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Cisco Systems and Juniper Networks are extremely similar companies. So it's not a surprise that the two stocks have tended to trade in a fairly similar fashion.
That is, until about the last month or so.
Since Juniper (JNPR: Research, Estimates) reported superb fourth quarter results in mid-January, its stock has tacked on about 17 percent while Cisco (CSCO: Research, Estimates) has fallen 11 percent.
Following Juniper's blowout quarter, Cisco reported results earlier this month that were also very strong. But they were apparently not strong enough to satisfy Wall Street, mainly because the numbers weren't as fantastic as Juniper's.
In addition, a recent study by Dell'Oro Group, a market research firm focusing on networking equipment, indicated that Juniper has gained some share in the router market at Cisco's expense.
Finally, Juniper announced a blockbuster deal last week, agreeing to purchase networking security firm NetScreen Technologies for $4 billion. Security is one of the key growth areas for Cisco.
Juniper is sexier but Cisco's no slouch
Now what does this mean for both stocks going forward? Juniper, by virtue of the NetScreen deal, will definitely be a tougher competitor. Before that purchase, it probably would have been safe to say that Juniper was like an RC Cola to Cisco's Coke. Now I think Juniper looks more like Pepsi.
And Juniper, partly because it is a much smaller company, has higher growth potential on its side. Juniper is expected to report that profits will more than double this year and increase at about a 20 percent clip over the next few years. Analysts are predicting 22 percent earnings growth for Cisco this fiscal year (which ends in July) and 15 percent over the next three-to-five years.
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But the demise of Cisco may be greatly exaggerated. "Cisco is still the bigger of the two players. To say that Juniper is kicking Cisco's butt is really an overstatement," said Timm Bechter, an analyst with Legg Mason.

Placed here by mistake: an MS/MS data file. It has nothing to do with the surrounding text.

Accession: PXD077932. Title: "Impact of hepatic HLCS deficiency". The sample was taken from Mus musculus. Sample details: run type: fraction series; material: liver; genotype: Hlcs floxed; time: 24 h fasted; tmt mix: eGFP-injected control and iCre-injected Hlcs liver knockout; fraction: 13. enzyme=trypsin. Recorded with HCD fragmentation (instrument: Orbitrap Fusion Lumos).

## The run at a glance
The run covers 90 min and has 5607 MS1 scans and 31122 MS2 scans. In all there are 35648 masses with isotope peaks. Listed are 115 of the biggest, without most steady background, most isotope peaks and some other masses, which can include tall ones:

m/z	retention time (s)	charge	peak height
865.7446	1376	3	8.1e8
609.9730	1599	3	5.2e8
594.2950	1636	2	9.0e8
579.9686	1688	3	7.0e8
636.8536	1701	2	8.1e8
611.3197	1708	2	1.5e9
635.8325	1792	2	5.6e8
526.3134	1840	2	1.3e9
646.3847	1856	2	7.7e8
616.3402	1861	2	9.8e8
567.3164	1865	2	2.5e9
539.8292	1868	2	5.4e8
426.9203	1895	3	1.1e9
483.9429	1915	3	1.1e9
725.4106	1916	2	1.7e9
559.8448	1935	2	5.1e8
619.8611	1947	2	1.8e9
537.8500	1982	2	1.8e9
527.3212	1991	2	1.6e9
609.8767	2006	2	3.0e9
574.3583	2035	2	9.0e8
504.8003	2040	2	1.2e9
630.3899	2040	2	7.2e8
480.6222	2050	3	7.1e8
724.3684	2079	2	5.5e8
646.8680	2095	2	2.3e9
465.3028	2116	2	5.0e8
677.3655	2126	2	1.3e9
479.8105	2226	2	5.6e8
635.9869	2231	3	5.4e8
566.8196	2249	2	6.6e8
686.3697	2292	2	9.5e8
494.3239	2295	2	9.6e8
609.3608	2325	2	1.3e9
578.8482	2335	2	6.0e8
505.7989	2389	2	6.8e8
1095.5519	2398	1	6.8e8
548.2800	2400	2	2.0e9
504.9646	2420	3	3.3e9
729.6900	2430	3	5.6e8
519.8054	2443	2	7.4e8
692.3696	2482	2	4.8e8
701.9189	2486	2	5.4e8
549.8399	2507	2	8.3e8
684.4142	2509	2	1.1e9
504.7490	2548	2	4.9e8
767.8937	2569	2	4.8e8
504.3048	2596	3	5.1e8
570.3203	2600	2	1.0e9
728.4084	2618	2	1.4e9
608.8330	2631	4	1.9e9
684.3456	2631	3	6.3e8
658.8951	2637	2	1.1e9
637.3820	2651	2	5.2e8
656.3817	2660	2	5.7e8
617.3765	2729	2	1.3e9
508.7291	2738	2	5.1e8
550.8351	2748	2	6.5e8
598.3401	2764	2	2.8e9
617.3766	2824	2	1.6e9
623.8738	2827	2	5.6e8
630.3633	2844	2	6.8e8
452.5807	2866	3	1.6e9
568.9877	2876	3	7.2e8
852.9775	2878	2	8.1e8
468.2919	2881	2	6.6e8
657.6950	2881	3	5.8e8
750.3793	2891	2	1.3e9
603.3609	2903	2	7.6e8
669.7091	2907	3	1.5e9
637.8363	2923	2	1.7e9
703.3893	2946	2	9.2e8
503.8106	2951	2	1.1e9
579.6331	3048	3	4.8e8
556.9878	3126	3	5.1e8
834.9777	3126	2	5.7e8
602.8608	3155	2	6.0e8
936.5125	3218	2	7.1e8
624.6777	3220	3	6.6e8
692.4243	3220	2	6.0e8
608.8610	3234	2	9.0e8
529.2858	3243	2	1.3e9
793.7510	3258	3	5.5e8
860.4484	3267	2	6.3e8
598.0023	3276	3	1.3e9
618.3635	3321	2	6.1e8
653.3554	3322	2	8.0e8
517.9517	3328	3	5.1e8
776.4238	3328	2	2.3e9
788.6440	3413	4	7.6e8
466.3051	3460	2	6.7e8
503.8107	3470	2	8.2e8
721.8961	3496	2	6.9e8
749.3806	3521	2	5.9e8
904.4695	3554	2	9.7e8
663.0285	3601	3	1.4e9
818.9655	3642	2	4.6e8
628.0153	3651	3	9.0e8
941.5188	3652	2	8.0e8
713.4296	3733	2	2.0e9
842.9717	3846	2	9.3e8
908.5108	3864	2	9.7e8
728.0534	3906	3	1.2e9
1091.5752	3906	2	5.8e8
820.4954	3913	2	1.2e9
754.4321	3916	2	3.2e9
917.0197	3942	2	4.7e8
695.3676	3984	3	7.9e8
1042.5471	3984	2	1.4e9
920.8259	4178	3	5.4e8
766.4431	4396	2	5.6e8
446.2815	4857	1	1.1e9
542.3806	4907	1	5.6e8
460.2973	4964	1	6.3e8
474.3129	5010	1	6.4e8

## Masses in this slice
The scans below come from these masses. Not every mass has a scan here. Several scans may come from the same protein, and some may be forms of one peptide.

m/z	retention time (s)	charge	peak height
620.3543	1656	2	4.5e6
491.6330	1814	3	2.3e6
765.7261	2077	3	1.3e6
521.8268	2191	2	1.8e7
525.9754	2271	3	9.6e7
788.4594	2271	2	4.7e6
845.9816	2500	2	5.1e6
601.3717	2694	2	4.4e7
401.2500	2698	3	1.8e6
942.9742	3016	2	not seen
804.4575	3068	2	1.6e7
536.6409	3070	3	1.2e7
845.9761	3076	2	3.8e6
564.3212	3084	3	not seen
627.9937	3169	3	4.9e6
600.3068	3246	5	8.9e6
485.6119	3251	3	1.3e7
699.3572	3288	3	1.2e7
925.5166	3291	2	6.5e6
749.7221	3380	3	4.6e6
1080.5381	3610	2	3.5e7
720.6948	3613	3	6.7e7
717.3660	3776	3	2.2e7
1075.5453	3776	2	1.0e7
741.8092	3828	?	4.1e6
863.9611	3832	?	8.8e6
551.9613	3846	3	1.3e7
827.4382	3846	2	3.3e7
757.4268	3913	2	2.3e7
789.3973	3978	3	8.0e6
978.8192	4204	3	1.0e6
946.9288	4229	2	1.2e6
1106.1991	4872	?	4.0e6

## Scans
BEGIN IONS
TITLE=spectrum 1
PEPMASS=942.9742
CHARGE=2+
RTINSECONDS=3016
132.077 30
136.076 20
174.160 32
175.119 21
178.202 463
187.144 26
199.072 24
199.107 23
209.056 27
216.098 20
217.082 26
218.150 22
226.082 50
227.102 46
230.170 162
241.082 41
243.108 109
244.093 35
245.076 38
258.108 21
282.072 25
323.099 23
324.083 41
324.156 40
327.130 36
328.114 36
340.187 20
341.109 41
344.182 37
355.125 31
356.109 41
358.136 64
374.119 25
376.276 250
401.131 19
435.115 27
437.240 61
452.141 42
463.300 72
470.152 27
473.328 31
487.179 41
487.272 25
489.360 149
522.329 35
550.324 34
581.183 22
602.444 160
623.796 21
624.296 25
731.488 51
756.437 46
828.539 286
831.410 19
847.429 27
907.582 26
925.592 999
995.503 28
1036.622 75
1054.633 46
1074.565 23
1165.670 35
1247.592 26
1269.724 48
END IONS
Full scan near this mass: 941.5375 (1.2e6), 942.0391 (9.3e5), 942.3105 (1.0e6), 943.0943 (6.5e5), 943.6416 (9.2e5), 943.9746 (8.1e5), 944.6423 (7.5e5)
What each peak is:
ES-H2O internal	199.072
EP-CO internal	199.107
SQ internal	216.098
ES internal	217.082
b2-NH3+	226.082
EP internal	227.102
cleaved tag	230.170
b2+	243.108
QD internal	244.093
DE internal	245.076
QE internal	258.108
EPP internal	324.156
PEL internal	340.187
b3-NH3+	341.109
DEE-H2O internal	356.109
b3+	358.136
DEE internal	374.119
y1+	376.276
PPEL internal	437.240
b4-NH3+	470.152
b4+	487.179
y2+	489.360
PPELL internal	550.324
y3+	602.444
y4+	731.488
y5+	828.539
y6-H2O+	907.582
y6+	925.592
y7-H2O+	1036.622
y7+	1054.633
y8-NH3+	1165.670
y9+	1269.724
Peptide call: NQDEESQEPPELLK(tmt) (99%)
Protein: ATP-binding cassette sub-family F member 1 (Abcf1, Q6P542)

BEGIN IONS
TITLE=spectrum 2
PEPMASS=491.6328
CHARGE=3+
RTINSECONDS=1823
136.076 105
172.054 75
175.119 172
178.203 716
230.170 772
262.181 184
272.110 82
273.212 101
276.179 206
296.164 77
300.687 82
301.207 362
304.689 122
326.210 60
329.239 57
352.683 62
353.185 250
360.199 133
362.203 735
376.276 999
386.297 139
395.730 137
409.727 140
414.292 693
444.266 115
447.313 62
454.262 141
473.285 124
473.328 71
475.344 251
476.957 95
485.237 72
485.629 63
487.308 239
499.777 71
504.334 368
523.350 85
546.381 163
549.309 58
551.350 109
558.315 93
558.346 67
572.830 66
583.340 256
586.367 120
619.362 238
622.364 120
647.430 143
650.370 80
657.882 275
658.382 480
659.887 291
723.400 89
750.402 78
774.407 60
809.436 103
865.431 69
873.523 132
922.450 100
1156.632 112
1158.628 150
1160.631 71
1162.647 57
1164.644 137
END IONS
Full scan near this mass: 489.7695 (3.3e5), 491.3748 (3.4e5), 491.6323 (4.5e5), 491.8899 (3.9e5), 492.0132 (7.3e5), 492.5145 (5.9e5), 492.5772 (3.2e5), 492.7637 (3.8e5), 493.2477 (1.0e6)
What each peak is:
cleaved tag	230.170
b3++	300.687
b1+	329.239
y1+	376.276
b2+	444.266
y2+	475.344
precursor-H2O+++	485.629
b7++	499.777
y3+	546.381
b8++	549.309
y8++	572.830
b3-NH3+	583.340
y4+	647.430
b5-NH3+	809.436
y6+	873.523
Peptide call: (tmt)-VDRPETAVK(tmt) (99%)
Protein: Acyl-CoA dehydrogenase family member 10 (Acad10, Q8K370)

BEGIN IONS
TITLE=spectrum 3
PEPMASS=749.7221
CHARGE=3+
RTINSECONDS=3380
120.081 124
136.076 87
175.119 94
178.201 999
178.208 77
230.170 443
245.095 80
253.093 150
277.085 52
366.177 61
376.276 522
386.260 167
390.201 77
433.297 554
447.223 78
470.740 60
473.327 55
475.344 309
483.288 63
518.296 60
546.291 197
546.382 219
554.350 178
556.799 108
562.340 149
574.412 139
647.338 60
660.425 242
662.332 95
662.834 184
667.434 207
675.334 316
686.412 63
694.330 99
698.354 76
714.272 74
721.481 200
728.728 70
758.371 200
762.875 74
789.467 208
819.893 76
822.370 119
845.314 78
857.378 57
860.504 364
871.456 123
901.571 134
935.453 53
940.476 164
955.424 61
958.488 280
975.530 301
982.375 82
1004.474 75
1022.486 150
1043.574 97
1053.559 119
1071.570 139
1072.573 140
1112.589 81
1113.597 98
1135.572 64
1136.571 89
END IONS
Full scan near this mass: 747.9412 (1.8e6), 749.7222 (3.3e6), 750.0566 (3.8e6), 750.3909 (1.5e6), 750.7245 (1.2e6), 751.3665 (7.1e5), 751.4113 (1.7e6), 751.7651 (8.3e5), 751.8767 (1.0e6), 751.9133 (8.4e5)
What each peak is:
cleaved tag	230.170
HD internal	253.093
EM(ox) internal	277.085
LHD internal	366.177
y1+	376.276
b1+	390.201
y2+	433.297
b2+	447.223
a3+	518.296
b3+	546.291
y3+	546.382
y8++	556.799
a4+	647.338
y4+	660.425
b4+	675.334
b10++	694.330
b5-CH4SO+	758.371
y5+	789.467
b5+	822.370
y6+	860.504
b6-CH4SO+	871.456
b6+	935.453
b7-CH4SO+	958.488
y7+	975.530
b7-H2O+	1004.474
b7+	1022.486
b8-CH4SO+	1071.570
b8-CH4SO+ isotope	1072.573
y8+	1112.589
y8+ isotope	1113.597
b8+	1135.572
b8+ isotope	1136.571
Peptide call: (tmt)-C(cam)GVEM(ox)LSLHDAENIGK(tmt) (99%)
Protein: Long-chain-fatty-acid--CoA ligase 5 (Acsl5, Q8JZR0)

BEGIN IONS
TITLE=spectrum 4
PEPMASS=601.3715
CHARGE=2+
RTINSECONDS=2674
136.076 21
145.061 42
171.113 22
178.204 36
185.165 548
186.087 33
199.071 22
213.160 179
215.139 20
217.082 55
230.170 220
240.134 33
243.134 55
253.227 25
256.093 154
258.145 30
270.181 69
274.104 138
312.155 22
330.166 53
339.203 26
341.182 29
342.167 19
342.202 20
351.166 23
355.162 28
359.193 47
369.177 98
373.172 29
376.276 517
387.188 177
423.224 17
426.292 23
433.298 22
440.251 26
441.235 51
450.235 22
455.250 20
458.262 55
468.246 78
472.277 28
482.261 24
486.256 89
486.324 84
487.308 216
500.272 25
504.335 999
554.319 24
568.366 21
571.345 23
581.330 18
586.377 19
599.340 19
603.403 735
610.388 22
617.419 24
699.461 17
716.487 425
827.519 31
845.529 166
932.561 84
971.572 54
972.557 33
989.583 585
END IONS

There are a bunch of factors in Cisco's favor that investors shouldn't overlook. Cisco has, by far, the better balance sheet. The company has no long-term debt and more than $24 billion in cash and investments while Juniper has just under a billion in cash and about $560 million in long-term debt.
Cisco also comes out ahead of Juniper in several other key financial metrics.
Gross margins in Cisco's most recent quarter were 68.5 percent while Juniper posted gross margins of 65.9 percent. That's not too shabby for Juniper. But the gap widens when you look at net margins. Cisco had net margins of about 24 percent compared to net margins of about 7 percent for Juniper.
Cisco's return on equity, a key measure of how a company is reinvesting its earnings, was 16 percent over the past twelve months. (Typically, a company with an ROE above 15 percent is said to be doing a good job of reinvesting its earnings) Juniper's ROE, however, was just 4.2 percent.
Juniper is riskier and more expensive
That leads me to the big discrepancy between the two companies: valuation. Juniper is trading at 77 times 2004 earnings estimates while Cisco trades at about 31 times calendar 2004 estimates.
Sure, Juniper probably deserves to trade at some premium for Cisco. But this might be a bit much considering that Cisco is still a larger and more profitable market leader. Juniper is trading at nearly 4 times its long-term growth rate while Cisco has a PEG (price-to-earnings growth ratio) of just slightly more than 2.
Ken Muth, an analyst with Robert W. Baird & Co., said there's no denying that both companies have strong fundamentals. But since Cisco has pulled back a bit lately, he's more optimistic about Cisco going forward. Muth said that Juniper's valuation has always been a bit of a "mystery."
And here's one more thing that Juniper fans might want to consider. Bechter thinks the NetScreen deal may be just the beginning of a shopping spree for Juniper. This is important to note because Wall Street has tended to punish highly acquisitive companies.
In order for the company to become even more Cisco-like, Bechter said that an acquisition of an Ethernet switching company such as Extreme Networks (EXTR: Research, Estimates), Foundry Networks (FDRY: Research, Estimates) or F5 Networks (FFIV: Research, Estimates) could make sense. Cisco generates the majority of its sales from routers and switches.
He added that Juniper also might want to expand into the home and small-business networking market. Cisco made a move into that area last year by purchasing Linksys and Juniper could counter by buying Linksys competitors Netgear (NTGR: Research, Estimates) or Taiwanese firm D-Link.
And that's the double-edged sword for Juniper. Making more acquisitions could very well help the company in its efforts against Cisco over the long haul. But it also makes the stock an even more risky bet in the short-run.
Bechter owns shares of Cisco and Juniper but Legg Mason has no investment banking ties to either company. Muth does not own shares of either company and his firm has no investment banking relationships with either of them.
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